Anti-PD-1/PD-L1 monoclonal antibodies have substantially improved the overall survival of a subset of patients across multiple solid tumour types, but other patients can have a deterioration of their disease as a result of such therapies. This paradoxical phenomenon is defined as hyperprogression. In this Review, we present the available evidence of hyperprogressive disease following immune-checkpoint inhibition, the pathophysiological hypotheses that might explain hyperprogressive disease and the current challenges for patient management in routine clinical settings. Finally, we also discuss how the risk of hyperprogressive disease should be taken into account in clinical decisions involving immune-checkpoint inhibition.
Hyperprogressive disease is a paradoxical acceleration of tumour growth kinetics after the initiation of treatment with anti-PD-1/PD-L1 agents, but it has also been reported in patients receiving other treatments.
The incidence of hyperprogressive disease observed across different solid tumour types is variable (~10%); no consistent predictor of hyperprogressive disease has been reported thus far.
Possible explanations as to why PD-1/PD-L1 blockade might paradoxically lead to hyperprogressive disease include the expansion of PD-1+ regulatory T cells, exhaustion of compensatory T cells, modulation of pro-tumorigenic immune cell subsets, activation of aberrant inflammation or activation of oncogenic signalling.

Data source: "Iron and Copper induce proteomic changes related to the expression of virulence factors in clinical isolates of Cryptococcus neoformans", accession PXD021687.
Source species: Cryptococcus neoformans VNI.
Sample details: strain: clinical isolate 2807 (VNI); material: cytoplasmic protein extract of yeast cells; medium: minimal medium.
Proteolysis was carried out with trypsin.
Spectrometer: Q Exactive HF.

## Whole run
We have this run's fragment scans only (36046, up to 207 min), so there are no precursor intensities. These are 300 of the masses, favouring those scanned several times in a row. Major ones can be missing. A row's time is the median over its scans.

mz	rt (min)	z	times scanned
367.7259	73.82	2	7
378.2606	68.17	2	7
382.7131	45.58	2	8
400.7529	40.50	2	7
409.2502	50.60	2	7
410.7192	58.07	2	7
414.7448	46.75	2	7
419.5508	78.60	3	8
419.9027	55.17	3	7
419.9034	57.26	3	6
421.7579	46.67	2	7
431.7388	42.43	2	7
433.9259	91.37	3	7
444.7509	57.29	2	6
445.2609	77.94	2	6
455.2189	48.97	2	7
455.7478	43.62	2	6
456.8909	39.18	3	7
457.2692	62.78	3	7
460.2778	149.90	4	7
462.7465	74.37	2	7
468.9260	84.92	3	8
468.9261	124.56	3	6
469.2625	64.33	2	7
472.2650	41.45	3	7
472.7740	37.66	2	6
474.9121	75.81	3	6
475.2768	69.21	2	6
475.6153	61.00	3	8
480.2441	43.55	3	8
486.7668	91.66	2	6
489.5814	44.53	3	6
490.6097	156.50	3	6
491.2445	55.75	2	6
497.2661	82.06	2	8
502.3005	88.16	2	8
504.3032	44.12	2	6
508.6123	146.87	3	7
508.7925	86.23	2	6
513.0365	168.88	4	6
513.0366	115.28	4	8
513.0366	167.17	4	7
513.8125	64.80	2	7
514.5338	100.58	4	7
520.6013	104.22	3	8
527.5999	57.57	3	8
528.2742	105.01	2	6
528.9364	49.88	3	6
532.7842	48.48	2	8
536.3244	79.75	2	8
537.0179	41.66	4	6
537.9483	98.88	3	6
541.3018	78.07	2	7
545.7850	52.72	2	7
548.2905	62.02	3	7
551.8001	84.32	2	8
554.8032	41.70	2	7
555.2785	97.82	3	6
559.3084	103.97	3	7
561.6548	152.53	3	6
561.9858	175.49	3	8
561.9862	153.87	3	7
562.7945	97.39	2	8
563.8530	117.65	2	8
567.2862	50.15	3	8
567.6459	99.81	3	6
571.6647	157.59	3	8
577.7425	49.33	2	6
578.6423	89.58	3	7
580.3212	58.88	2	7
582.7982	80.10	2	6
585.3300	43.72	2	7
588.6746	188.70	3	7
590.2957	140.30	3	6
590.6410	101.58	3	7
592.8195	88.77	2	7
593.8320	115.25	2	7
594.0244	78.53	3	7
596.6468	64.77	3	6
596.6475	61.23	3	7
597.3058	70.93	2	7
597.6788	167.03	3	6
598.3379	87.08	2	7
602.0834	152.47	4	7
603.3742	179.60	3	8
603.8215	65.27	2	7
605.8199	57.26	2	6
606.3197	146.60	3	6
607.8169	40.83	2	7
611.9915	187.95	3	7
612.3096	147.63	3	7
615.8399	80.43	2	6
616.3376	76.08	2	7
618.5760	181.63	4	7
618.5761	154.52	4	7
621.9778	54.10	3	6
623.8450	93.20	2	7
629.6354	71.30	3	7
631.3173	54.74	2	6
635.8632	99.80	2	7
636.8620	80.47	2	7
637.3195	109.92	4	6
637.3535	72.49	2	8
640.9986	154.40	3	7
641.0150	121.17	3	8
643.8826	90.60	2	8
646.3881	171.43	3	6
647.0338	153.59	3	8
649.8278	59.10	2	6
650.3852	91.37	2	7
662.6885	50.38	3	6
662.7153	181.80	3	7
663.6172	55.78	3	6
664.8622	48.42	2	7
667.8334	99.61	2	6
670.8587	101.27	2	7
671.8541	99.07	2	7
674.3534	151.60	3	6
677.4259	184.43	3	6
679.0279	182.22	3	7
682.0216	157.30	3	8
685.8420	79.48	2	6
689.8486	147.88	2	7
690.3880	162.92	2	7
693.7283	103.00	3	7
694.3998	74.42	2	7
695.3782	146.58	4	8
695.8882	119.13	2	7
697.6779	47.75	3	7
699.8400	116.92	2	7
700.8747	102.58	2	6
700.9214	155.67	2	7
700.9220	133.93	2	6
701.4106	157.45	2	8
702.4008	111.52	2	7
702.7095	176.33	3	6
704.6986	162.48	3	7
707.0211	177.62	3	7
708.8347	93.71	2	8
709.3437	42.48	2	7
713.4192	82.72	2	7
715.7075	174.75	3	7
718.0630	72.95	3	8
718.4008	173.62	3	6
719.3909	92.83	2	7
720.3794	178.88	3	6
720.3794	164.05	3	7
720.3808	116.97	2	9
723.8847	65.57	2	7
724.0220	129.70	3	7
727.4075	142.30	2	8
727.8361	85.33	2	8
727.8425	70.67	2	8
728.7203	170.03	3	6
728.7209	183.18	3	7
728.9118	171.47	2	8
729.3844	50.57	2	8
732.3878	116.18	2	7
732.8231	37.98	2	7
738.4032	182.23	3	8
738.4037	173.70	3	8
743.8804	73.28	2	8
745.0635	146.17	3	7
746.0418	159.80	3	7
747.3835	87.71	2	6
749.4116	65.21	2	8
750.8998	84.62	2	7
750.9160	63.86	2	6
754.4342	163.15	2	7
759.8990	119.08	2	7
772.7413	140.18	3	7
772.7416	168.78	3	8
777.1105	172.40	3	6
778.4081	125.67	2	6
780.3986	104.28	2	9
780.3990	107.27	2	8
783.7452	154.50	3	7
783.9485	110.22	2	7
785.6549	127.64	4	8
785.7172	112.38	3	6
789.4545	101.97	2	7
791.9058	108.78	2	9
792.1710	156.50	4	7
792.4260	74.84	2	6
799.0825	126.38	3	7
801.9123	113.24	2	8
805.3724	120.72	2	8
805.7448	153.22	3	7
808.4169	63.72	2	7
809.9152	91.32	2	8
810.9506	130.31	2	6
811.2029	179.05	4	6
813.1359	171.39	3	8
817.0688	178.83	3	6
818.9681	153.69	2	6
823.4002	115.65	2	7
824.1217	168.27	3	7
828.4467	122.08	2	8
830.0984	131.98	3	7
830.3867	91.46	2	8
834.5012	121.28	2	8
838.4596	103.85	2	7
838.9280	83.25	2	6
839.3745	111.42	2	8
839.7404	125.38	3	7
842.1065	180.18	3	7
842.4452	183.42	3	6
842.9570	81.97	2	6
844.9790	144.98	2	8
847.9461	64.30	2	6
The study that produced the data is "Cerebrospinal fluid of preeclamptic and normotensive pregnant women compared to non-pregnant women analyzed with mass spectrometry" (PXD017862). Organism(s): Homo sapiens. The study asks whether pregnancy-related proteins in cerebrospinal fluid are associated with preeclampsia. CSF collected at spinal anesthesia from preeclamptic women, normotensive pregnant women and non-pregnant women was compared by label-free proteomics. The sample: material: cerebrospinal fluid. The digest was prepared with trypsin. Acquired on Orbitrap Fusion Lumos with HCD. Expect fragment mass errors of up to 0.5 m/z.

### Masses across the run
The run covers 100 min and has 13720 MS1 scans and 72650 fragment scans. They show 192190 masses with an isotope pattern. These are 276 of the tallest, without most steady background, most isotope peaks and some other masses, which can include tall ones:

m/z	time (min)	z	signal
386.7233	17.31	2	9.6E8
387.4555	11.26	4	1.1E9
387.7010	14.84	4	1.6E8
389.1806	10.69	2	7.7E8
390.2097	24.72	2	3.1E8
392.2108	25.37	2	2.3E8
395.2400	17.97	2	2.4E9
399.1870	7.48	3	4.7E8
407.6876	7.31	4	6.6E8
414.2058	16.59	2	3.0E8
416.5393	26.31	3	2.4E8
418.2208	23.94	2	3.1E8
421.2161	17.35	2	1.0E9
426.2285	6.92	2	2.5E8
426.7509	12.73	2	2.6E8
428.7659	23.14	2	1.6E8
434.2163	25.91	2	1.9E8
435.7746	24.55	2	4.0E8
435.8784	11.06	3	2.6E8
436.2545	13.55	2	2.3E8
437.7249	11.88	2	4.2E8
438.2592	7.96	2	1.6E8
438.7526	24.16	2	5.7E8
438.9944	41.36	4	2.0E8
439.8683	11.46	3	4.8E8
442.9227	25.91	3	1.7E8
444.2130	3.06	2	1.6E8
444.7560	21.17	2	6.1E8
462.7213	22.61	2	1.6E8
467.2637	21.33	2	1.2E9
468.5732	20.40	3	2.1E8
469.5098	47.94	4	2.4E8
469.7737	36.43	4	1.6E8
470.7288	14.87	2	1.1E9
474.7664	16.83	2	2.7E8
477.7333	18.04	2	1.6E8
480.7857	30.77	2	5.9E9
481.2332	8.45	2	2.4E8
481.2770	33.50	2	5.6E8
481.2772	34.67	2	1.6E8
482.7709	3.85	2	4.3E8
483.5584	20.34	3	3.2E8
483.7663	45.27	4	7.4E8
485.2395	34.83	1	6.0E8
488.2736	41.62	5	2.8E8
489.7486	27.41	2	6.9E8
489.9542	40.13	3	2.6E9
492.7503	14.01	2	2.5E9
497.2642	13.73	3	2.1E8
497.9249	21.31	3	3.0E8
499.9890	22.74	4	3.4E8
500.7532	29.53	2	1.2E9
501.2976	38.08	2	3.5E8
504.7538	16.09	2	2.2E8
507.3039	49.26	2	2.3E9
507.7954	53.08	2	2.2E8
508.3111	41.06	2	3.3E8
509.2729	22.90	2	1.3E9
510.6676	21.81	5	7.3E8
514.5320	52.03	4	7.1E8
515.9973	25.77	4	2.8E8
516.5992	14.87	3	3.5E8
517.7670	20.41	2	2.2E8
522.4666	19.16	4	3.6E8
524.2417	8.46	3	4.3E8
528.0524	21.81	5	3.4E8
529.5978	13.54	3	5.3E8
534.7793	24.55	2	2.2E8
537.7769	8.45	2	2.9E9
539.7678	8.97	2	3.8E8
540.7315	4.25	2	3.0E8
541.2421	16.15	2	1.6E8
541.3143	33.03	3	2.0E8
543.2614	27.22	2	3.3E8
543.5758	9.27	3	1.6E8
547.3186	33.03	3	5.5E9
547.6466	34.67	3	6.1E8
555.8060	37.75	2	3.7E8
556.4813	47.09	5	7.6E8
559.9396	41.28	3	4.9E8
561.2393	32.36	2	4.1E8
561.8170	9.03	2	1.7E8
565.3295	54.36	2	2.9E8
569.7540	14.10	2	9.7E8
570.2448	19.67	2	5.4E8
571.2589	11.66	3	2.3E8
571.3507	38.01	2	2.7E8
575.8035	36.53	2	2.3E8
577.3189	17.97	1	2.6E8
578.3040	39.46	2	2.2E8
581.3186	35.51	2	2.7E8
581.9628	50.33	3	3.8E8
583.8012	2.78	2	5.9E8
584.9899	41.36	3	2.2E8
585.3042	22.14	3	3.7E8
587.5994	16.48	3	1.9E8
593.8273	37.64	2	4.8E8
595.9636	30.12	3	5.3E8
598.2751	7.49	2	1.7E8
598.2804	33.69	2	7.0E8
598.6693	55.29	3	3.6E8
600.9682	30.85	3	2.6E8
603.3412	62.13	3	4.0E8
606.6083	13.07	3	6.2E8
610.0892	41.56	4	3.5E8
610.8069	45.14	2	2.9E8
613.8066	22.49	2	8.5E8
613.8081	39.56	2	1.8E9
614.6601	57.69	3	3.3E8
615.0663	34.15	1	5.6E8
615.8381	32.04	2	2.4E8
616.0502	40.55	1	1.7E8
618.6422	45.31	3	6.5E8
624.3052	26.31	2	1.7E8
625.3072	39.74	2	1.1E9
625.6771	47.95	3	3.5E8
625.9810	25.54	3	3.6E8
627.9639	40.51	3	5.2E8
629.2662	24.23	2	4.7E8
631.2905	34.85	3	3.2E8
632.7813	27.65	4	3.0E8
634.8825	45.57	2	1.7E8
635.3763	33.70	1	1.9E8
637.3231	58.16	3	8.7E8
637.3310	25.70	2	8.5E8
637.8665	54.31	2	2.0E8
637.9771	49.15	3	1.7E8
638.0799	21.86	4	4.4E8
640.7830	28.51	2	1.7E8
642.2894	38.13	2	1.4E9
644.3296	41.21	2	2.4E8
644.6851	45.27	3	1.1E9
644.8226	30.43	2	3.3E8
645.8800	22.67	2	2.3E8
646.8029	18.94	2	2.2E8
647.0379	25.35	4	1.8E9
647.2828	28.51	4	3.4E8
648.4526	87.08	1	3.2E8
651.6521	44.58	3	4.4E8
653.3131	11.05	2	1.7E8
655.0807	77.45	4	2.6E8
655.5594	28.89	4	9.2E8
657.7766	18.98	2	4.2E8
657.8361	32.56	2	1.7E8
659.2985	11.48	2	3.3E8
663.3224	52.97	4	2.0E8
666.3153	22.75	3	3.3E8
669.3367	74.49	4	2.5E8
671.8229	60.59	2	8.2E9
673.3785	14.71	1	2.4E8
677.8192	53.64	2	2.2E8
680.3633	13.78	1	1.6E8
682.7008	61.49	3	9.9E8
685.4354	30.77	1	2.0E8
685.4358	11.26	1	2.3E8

Most of the current immune-related response criteria are designed to identify pseudoprogression but not hyperprogression; implementation of an early disease assessment tool and the integration of pretreatment tumour kinetics is crucial to improving the evaluation of patients receiving anti-PD-1/PD-L1 antibodies.
The evaluation of tumour biopsy samples obtained at the time of tumour growth acceleration will be key to evaluating the biological mechanisms underlying hyperprogressive disease, to interrogate the immunological nature of this phenomenon and to identify the best therapeutic strategies.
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The authors are grateful to N. Chaput, S. Ammari, A. Hollebecque and S. Postel-Vinay (all at Gustave Roussy, Villejuif, France) for helpful discussions. S.C. receives funding support from the Philanthropia Fondation.
Nature Reviews Clinical Oncology thanks A. Goodman, M. A. Postow and the other anonymous reviewer(s) for their contribution to the peer review of this work.
S.C. has received honoraria from AstraZeneca, BMS, Janssen, MSD, Novartis and Roche. B.B. has received institutional grants for clinical and translational research from AstraZeneca, BMS, Boehringer-Ingelheim, Inivata, Lilly, Loxo, OncoMed, Onxeo, OSE Pharma, Pfizer, Roche-Genentech, Sanofi-Aventis and Servier. J-.C.S. has received honoraria from MedImmune/AstraZeneca, Pierre Fabre, Roche, Sanofi, Servier and Tarveda, and became a full-time employee of Medimmune/AstraZeneca after this article was commissioned. C.F. became a full-time employee of Medimmune/AstraZeneca after this article was commissioned. The other authors declare no competing interests.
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Champiat, S., Ferrara, R., Massard, C. et al. Hyperprogressive disease: recognizing a novel pattern to improve patient management. Nat Rev Clin Oncol 15, 748–762 (2018). https://doi.org/10.1038/s41571-018-0111-2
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